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and life towards us here below. He causes that there shall be greater joy in the presence of the angels of God over one sinner that repenteth. Were it not for Christ, the grand powers of magnificent spirits, ascending ever upward in circles and spirals of rising thought, aspiring towards God evermore, might lift them away from sympathy with our low condition. Above, as below, Christ represents the harmonizing element which is his peculiar gift from his Father. He counteracts and balances the ascent of aspiration with the descent of sympathy, the love of God with the love of man. He prepares a place for us by awakening in the spirits above a sympathy like his own for the spirits below. His grace and truth penetrate the celestial spheres, as they have leavened the earthly ones. Thus with the great law of progress, by which souls ascend upward more and more, is joined Christ's law of love, by which the first becomes last, the highest archangel descending to the humblest work of sympathy. And thus is set aside forever that doubt which intrudes so often into loving hearts, whether those who were so dear to us in this life may not in their upward ascent have soared far

away

from our communion. “Can we be anything to them," we ask, 6 there ?”

Yes. For when Christ prepares a place for us, he comes to us to receive us to himself. And what Christ does, that do all those who belong to Christ and are like Christ. Jesus does not soar away out of sight, and disappear forever from human knowledge in a lonely flight to the lonely God. No; but his ascent is also condescension ; his progress is outward into an enlarging sympathy to all, downward into a more profound pity and tenderness for the lost ones, as well as upward into greater knowledge of God. His progress is not in one direction only, but in all three directions. And similar is the progress of all Christianized spirits. They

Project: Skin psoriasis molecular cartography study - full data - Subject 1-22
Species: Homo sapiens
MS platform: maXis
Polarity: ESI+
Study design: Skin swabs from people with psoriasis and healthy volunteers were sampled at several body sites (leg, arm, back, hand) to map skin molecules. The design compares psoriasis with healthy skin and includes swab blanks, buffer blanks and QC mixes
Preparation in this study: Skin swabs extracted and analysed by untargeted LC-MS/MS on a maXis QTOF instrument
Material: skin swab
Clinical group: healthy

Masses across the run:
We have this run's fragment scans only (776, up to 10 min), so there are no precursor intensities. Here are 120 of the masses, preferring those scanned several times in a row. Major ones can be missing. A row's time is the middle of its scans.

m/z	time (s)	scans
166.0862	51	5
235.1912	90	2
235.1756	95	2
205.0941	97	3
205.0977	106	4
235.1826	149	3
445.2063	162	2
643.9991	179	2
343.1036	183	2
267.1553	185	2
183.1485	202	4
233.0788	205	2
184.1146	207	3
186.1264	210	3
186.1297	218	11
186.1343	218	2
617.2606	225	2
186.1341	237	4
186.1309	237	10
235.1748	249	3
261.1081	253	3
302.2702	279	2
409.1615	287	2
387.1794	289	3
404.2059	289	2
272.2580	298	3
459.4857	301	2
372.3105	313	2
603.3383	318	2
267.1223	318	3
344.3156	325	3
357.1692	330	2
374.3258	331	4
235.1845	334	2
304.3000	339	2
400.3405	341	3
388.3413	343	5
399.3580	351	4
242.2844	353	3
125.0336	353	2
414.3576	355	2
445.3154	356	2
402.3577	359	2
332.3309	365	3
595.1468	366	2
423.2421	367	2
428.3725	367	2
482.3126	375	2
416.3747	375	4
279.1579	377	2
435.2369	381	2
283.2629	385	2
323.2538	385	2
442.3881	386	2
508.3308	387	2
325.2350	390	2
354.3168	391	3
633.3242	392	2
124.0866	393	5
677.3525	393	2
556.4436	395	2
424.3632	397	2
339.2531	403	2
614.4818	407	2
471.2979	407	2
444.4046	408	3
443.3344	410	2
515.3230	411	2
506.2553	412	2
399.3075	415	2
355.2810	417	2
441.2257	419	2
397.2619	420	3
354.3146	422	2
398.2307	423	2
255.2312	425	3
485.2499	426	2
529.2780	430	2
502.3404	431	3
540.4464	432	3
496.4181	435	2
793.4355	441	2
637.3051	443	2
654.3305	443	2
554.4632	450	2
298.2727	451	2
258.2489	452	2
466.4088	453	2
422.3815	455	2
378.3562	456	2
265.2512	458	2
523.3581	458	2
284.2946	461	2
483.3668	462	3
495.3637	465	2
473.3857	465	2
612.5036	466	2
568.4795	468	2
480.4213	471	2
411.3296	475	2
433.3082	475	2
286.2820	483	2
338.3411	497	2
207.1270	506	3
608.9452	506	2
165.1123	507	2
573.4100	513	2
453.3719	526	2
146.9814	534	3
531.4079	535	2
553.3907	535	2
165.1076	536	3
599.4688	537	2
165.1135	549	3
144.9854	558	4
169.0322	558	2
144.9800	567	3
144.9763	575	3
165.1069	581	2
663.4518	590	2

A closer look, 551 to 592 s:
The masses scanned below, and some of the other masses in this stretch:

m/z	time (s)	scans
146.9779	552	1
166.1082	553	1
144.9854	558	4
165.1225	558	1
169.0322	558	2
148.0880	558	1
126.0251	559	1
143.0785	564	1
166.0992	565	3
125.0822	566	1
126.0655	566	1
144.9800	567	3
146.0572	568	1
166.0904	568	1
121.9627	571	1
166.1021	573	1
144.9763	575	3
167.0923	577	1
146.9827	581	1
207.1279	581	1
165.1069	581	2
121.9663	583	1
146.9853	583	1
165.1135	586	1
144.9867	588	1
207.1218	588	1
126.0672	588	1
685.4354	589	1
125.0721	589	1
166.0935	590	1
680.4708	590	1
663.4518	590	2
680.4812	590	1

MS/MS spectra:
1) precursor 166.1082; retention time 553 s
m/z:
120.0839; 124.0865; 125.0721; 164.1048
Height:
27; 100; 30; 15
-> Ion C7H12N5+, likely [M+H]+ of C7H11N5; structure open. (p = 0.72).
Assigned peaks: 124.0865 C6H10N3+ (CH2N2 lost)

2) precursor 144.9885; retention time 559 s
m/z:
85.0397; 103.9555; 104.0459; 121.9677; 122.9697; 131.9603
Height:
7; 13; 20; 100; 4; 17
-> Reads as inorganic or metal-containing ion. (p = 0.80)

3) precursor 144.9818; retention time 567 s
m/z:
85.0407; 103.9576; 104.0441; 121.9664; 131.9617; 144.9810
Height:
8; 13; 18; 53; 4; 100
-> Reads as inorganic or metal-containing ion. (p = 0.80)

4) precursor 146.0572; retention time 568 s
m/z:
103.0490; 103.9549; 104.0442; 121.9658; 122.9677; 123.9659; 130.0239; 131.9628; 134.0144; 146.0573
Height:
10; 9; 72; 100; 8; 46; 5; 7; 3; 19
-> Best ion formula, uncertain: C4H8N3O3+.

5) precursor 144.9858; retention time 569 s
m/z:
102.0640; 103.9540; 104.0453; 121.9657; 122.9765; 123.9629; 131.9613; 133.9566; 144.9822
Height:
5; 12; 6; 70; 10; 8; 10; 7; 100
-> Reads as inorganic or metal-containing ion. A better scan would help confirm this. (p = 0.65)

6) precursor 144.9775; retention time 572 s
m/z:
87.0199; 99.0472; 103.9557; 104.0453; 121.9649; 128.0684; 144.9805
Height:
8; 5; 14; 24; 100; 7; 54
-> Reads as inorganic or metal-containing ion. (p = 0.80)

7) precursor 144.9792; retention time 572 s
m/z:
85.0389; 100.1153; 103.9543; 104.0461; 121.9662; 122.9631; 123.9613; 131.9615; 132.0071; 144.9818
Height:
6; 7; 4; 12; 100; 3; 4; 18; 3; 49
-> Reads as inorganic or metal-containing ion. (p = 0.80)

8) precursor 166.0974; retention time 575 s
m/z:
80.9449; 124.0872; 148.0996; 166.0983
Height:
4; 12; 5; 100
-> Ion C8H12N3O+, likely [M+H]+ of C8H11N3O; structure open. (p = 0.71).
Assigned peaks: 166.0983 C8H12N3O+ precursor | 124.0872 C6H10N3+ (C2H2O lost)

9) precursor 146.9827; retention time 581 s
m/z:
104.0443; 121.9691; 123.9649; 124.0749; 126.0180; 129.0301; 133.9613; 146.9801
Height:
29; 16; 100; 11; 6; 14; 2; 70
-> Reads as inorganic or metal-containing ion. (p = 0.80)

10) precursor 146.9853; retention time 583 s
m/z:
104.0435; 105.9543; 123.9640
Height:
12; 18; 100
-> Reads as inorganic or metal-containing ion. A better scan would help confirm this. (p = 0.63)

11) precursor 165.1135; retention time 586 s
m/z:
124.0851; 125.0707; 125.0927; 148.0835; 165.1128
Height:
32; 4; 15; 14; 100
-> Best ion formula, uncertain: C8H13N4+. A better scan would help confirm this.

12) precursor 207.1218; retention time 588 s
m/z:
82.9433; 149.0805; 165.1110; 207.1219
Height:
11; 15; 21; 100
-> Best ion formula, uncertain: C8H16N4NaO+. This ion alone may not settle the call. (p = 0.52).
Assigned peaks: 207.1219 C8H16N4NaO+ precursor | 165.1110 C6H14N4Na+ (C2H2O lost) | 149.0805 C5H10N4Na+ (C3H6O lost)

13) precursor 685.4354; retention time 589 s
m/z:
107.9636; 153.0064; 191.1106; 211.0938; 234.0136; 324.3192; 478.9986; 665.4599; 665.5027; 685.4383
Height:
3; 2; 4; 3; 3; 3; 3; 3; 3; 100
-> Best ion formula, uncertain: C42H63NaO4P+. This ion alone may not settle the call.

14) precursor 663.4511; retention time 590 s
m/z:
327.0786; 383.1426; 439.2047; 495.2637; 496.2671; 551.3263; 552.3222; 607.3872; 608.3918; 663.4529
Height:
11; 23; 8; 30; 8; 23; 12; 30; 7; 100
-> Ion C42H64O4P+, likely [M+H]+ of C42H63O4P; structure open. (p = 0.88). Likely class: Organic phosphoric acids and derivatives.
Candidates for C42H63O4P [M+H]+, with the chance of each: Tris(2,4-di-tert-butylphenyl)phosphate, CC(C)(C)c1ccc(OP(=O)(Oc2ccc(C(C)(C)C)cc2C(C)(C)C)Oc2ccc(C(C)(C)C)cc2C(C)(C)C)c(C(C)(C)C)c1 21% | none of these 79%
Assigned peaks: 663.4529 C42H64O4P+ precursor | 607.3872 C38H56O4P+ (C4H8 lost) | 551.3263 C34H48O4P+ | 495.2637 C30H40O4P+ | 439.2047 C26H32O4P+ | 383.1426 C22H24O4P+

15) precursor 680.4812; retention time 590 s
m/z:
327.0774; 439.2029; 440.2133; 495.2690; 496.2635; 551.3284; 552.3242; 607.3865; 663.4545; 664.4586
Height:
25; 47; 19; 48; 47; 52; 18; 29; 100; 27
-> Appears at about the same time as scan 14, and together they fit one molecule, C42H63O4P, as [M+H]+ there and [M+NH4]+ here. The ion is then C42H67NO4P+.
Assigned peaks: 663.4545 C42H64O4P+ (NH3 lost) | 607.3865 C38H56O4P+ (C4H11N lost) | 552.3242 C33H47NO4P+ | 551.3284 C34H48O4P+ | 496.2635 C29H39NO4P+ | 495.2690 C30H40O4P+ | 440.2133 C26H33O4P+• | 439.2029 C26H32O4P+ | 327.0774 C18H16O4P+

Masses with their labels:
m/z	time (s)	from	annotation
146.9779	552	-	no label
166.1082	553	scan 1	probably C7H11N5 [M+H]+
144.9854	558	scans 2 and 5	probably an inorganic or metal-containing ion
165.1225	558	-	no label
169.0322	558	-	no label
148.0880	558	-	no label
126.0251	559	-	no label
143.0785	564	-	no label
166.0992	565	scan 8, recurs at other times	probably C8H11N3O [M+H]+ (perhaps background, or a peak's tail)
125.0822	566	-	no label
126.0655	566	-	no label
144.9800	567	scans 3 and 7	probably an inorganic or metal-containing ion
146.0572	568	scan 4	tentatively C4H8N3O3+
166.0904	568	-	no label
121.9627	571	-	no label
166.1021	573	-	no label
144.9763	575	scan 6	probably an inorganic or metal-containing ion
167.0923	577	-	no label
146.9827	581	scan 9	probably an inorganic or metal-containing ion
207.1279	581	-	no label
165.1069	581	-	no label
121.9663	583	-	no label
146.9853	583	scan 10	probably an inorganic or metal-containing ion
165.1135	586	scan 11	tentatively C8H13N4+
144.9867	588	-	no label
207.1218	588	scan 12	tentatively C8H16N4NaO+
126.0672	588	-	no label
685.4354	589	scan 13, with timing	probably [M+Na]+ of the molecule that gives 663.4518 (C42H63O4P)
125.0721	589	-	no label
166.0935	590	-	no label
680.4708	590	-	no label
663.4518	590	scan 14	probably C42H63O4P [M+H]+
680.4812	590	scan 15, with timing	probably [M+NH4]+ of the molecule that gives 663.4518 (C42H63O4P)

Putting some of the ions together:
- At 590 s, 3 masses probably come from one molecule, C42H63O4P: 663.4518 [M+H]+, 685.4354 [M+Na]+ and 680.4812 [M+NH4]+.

do not go away from us by their progress, but come nearer to us. They do not lose their love for us, but have more of it, deeper, tenderer, larger, as they advance along the ascending highway of being. As Jacob in his dream saw on the ladders of heaven the angels of God not only ascending but also descending, so for ever do the good and true come down into a greater sympathy while they go up into loftier purity.

The next words confirm wholly this truth, if it needs confirmation. “I will come again, and receive you into myself, that where I am, there may ye be also." Christ wishes us to be with him. It is not enough that he is happy in his place, and we in ours; we must be happy together. True, we cannot go to him. He is so high above us, his life so much more profound, his love so divine, that his home is probably far above ours, inaccessible to our feeble virtue. But though the lower cannot go up to the higher, the higher can come down to the lower. He can and he will come to us, and receive us to himself.

This, then, is the beautiful and divine truth taught in this passage-that where law divides, love reunites. Separate mansions, but the same home. Each soul its own place, work, opportunity, but each in union with the highest soul which loves it. The love of the pure and holy spirit brings it down into communion with the lower spirit. So all things are ours, whether Paul or Apollos or Peter; all the great and noble souls, Milton and Fenelon and Luther; the noble men and women of all times ; they all belong to us. If our faces are turned upwards, they descend to us, Socrates and i'lato, Washington and Aristides, Cowper and Wordsworth, and those who have helped us here. There we may hope to meet again Channing, and Theodore Parker, and Henry Ware, and John Andrew, and Ellis Gray Loring, all the noble men, and saintly women,